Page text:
Now that my cancer treatment is over, what traits should I look for in a primary care doctor?
SHAWNA HUDSON: The most important thing is to find a primary care provider you can rely on. If you had a primary care doctor before your diagnosis and have a strong relationship with that person—maybe the doctor followed you through treatment—he or she might be the perfect person.
If you didn’t have a strong connection with your primary care doctor before, then you might want to look for someone new. Ask your cancer care providers for a referral to somebody they have worked well with before.
The ideal scenario is to find a primary care doctor who can mesh with your cancer care team. That way, as things come up, it’s easier to get referrals and go back and forth between your primary care doctor and your cancer team.
After cancer, there may be various issues to consider. In addition to follow-up with your cancer team, for example, you may need to see a specialist like a cardiologist to address potential toxicity from chemotherapy treatment. If your primary care doctor is connected to your cancer team, he or she can help in making sure tests are happening as needed.
One major issue for cancer survivors is coordinating care and making sure they are getting the follow-up they need at the right time with the right provider. Ideally, you want a primary care doctor who is happy to help with that coordination. Look for somebody who will do that and sees that as their role.
Another important practical consideration is your insurance coverage. Find out who is in your network. Start with those physicians first.
Last but not least, you’ll need to try this new doctor out. If you don’t have a good rapport with the doctor, it doesn’t matter how great you’ve heard he or she is. You’ll have to have that first meeting to ensure it’s a good fit.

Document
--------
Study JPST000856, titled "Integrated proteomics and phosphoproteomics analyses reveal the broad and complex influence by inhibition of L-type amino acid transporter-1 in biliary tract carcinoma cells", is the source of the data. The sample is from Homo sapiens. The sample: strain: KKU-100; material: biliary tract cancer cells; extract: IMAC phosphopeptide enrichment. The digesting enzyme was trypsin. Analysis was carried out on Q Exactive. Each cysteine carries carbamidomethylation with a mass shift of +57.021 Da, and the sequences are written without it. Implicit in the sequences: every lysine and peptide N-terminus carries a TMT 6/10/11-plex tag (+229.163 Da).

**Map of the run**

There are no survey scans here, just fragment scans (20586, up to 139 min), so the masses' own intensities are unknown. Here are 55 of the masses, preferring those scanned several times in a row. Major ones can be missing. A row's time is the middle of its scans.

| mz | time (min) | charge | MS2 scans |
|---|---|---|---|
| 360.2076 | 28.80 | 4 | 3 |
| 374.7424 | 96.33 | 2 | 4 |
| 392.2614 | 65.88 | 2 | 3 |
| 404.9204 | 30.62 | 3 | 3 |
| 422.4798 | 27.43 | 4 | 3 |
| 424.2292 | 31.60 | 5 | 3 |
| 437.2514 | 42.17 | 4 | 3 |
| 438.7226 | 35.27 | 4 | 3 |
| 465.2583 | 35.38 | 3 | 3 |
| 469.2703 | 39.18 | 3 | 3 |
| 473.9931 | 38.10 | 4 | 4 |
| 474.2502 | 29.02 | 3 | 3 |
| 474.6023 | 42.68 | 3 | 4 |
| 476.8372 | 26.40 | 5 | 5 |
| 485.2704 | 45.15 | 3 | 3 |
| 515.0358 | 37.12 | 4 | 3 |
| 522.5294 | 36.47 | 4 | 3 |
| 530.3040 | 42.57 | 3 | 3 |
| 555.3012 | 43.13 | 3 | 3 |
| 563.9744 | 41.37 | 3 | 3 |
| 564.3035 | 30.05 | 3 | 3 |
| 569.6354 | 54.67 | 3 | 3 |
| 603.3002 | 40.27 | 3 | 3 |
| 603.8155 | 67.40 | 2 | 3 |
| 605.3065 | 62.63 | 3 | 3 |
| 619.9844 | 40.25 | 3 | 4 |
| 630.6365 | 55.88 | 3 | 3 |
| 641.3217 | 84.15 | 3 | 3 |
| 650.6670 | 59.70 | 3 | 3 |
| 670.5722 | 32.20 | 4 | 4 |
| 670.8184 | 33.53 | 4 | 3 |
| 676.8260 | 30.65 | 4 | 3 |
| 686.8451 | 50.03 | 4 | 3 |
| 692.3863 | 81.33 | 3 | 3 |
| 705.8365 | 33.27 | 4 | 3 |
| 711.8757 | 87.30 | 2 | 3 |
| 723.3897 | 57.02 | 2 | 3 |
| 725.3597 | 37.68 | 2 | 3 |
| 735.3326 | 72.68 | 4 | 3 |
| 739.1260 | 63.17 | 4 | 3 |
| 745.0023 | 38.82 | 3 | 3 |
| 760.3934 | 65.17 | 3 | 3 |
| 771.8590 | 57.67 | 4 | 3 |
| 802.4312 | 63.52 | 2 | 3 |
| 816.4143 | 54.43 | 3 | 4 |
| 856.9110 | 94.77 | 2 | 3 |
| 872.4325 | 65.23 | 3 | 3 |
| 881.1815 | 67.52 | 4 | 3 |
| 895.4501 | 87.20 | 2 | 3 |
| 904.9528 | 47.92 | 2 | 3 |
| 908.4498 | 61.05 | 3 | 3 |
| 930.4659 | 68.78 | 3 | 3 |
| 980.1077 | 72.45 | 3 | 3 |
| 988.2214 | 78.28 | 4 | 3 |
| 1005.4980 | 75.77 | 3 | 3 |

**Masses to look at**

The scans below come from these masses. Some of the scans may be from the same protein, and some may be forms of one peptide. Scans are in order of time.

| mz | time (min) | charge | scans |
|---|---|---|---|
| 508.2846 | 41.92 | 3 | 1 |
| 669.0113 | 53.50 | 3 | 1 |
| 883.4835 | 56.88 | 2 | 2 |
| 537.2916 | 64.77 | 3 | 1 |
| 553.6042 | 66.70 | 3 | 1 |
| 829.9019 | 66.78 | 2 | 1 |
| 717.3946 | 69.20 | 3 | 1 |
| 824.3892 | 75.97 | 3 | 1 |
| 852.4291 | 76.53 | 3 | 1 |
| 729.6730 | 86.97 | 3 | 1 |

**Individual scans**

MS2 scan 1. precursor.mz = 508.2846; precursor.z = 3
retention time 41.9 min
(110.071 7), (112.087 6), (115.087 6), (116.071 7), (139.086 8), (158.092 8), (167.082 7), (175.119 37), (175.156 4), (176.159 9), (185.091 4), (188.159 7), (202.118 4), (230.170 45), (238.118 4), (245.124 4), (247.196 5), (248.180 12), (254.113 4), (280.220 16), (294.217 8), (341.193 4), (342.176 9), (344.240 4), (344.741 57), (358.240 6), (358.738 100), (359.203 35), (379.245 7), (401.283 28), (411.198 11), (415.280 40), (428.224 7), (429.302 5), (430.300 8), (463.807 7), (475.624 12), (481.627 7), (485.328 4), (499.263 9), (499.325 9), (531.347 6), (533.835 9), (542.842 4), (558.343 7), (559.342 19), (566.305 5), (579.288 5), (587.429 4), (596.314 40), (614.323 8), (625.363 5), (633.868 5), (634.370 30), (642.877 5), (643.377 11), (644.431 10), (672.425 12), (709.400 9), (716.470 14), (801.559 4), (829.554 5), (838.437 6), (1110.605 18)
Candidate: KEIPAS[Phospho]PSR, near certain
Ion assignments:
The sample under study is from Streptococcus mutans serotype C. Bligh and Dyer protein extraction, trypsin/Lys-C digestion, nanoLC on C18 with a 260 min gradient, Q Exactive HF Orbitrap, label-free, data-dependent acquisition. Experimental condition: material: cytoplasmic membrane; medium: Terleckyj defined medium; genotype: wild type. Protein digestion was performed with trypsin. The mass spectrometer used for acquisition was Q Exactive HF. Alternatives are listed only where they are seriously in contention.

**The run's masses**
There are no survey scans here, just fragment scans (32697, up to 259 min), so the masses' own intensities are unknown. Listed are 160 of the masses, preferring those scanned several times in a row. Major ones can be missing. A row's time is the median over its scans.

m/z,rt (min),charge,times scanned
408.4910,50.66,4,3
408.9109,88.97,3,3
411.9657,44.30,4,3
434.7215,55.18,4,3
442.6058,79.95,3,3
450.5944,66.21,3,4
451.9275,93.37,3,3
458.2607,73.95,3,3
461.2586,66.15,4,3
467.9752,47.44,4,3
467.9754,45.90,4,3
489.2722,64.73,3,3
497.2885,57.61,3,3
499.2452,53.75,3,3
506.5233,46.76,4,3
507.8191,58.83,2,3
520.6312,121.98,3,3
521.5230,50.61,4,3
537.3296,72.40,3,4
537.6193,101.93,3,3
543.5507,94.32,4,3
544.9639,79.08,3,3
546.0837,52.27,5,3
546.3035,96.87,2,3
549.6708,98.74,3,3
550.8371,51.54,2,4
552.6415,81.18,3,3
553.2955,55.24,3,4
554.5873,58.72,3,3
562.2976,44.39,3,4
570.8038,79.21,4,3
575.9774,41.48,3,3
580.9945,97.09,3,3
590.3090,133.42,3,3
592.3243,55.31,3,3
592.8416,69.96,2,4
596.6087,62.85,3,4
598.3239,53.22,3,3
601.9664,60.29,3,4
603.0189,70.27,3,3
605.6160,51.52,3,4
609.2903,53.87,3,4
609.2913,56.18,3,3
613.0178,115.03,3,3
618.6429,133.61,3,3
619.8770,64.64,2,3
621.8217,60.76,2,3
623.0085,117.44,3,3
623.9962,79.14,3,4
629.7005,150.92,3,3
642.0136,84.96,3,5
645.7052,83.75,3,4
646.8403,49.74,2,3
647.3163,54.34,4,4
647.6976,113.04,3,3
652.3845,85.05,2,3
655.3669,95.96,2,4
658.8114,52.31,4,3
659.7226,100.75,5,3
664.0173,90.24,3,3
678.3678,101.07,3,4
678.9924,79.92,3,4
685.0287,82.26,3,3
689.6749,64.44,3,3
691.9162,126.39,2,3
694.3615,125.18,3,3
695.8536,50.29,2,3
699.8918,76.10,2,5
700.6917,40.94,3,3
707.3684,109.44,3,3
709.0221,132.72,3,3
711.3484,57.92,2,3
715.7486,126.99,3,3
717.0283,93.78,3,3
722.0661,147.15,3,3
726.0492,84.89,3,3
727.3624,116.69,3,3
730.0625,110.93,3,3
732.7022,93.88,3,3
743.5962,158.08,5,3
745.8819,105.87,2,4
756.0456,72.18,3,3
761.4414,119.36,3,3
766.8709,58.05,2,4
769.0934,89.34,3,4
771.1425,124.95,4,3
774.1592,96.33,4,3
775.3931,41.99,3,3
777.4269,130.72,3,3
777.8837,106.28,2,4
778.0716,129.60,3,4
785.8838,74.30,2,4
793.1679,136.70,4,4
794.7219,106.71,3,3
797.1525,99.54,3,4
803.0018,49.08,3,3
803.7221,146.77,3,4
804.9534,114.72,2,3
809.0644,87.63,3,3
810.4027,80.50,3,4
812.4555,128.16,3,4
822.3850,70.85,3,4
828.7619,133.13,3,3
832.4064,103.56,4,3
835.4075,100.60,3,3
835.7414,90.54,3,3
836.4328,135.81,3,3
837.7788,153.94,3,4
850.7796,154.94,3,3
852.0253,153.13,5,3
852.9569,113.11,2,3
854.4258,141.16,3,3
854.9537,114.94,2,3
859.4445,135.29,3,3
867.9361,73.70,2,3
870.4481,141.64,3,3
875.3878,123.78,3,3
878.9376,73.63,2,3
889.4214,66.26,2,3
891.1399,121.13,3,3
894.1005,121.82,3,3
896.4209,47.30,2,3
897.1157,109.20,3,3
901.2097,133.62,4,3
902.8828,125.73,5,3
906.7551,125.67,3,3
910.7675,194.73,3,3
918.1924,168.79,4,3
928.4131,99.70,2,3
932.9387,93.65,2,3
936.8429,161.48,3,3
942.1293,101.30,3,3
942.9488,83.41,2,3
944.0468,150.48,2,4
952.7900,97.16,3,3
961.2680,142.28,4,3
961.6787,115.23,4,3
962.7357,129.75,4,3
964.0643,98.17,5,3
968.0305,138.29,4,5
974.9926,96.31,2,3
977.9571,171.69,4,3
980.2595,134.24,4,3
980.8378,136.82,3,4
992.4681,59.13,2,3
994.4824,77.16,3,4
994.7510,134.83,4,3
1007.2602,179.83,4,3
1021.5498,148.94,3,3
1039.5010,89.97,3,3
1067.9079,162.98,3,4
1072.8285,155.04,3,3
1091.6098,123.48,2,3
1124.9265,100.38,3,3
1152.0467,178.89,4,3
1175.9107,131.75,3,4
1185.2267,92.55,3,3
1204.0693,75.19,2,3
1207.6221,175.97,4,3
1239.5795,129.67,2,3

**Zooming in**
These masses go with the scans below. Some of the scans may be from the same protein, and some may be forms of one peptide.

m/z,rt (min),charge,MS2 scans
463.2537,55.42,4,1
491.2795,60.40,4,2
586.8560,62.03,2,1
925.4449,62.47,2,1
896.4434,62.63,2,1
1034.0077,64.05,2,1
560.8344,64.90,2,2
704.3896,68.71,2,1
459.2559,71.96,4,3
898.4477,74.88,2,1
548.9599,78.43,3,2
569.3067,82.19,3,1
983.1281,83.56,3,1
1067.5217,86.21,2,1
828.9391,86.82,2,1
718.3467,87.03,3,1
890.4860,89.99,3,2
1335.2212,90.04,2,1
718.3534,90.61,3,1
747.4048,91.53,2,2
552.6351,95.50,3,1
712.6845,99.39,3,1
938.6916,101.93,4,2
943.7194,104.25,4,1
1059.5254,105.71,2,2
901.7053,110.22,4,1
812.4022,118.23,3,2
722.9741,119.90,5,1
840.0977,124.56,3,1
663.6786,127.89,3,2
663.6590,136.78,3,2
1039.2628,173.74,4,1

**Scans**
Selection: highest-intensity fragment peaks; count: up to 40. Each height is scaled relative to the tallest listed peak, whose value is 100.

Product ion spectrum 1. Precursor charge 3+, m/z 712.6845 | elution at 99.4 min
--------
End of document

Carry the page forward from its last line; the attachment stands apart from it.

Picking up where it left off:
PRIMARY CARE FOR SURVIVORS // Cancer.net offers strategies for finding a new doctor. // The Rogel Cancer Center provides advice on the transition from active treatment to survivorship. // The National Cancer Institute has resources to help find follow-up care after cancer treatment.
My child’s cancer is in remission. How can I stop worrying?
MARGERY DAVIS: Childhood cancer is not something that is expected. As a parent, you’ve watched your child suffer, and you’ve gone through your own painful experience. It’s important to take the time to do your own healing. You’ve made sure your child had the care he or she needed to move forward with life after cancer. Taking the time to process and heal will help you remain present for your child going forward.
Ask yourself, what are the ingredients of your worry? It’s natural for worry to peak at certain times, for instance, when a child goes in for a checkup or scan.
Understand, too, that worry is a constant for a parent. Like other parents, you will have different worries that arise with each phase of a child’s life, including “normal” worries and those related to possible recurrence and the long-term effects of treatment.
A child who has undergone treatment for cancer may face long-term difficulties. In some cases, there may be lifelong learning challenges as a side effect of treatment, or a child may not grow as fast as his or her peers. You may have concerns about future infertility. By understanding the source of your worries, it may help you to manage them.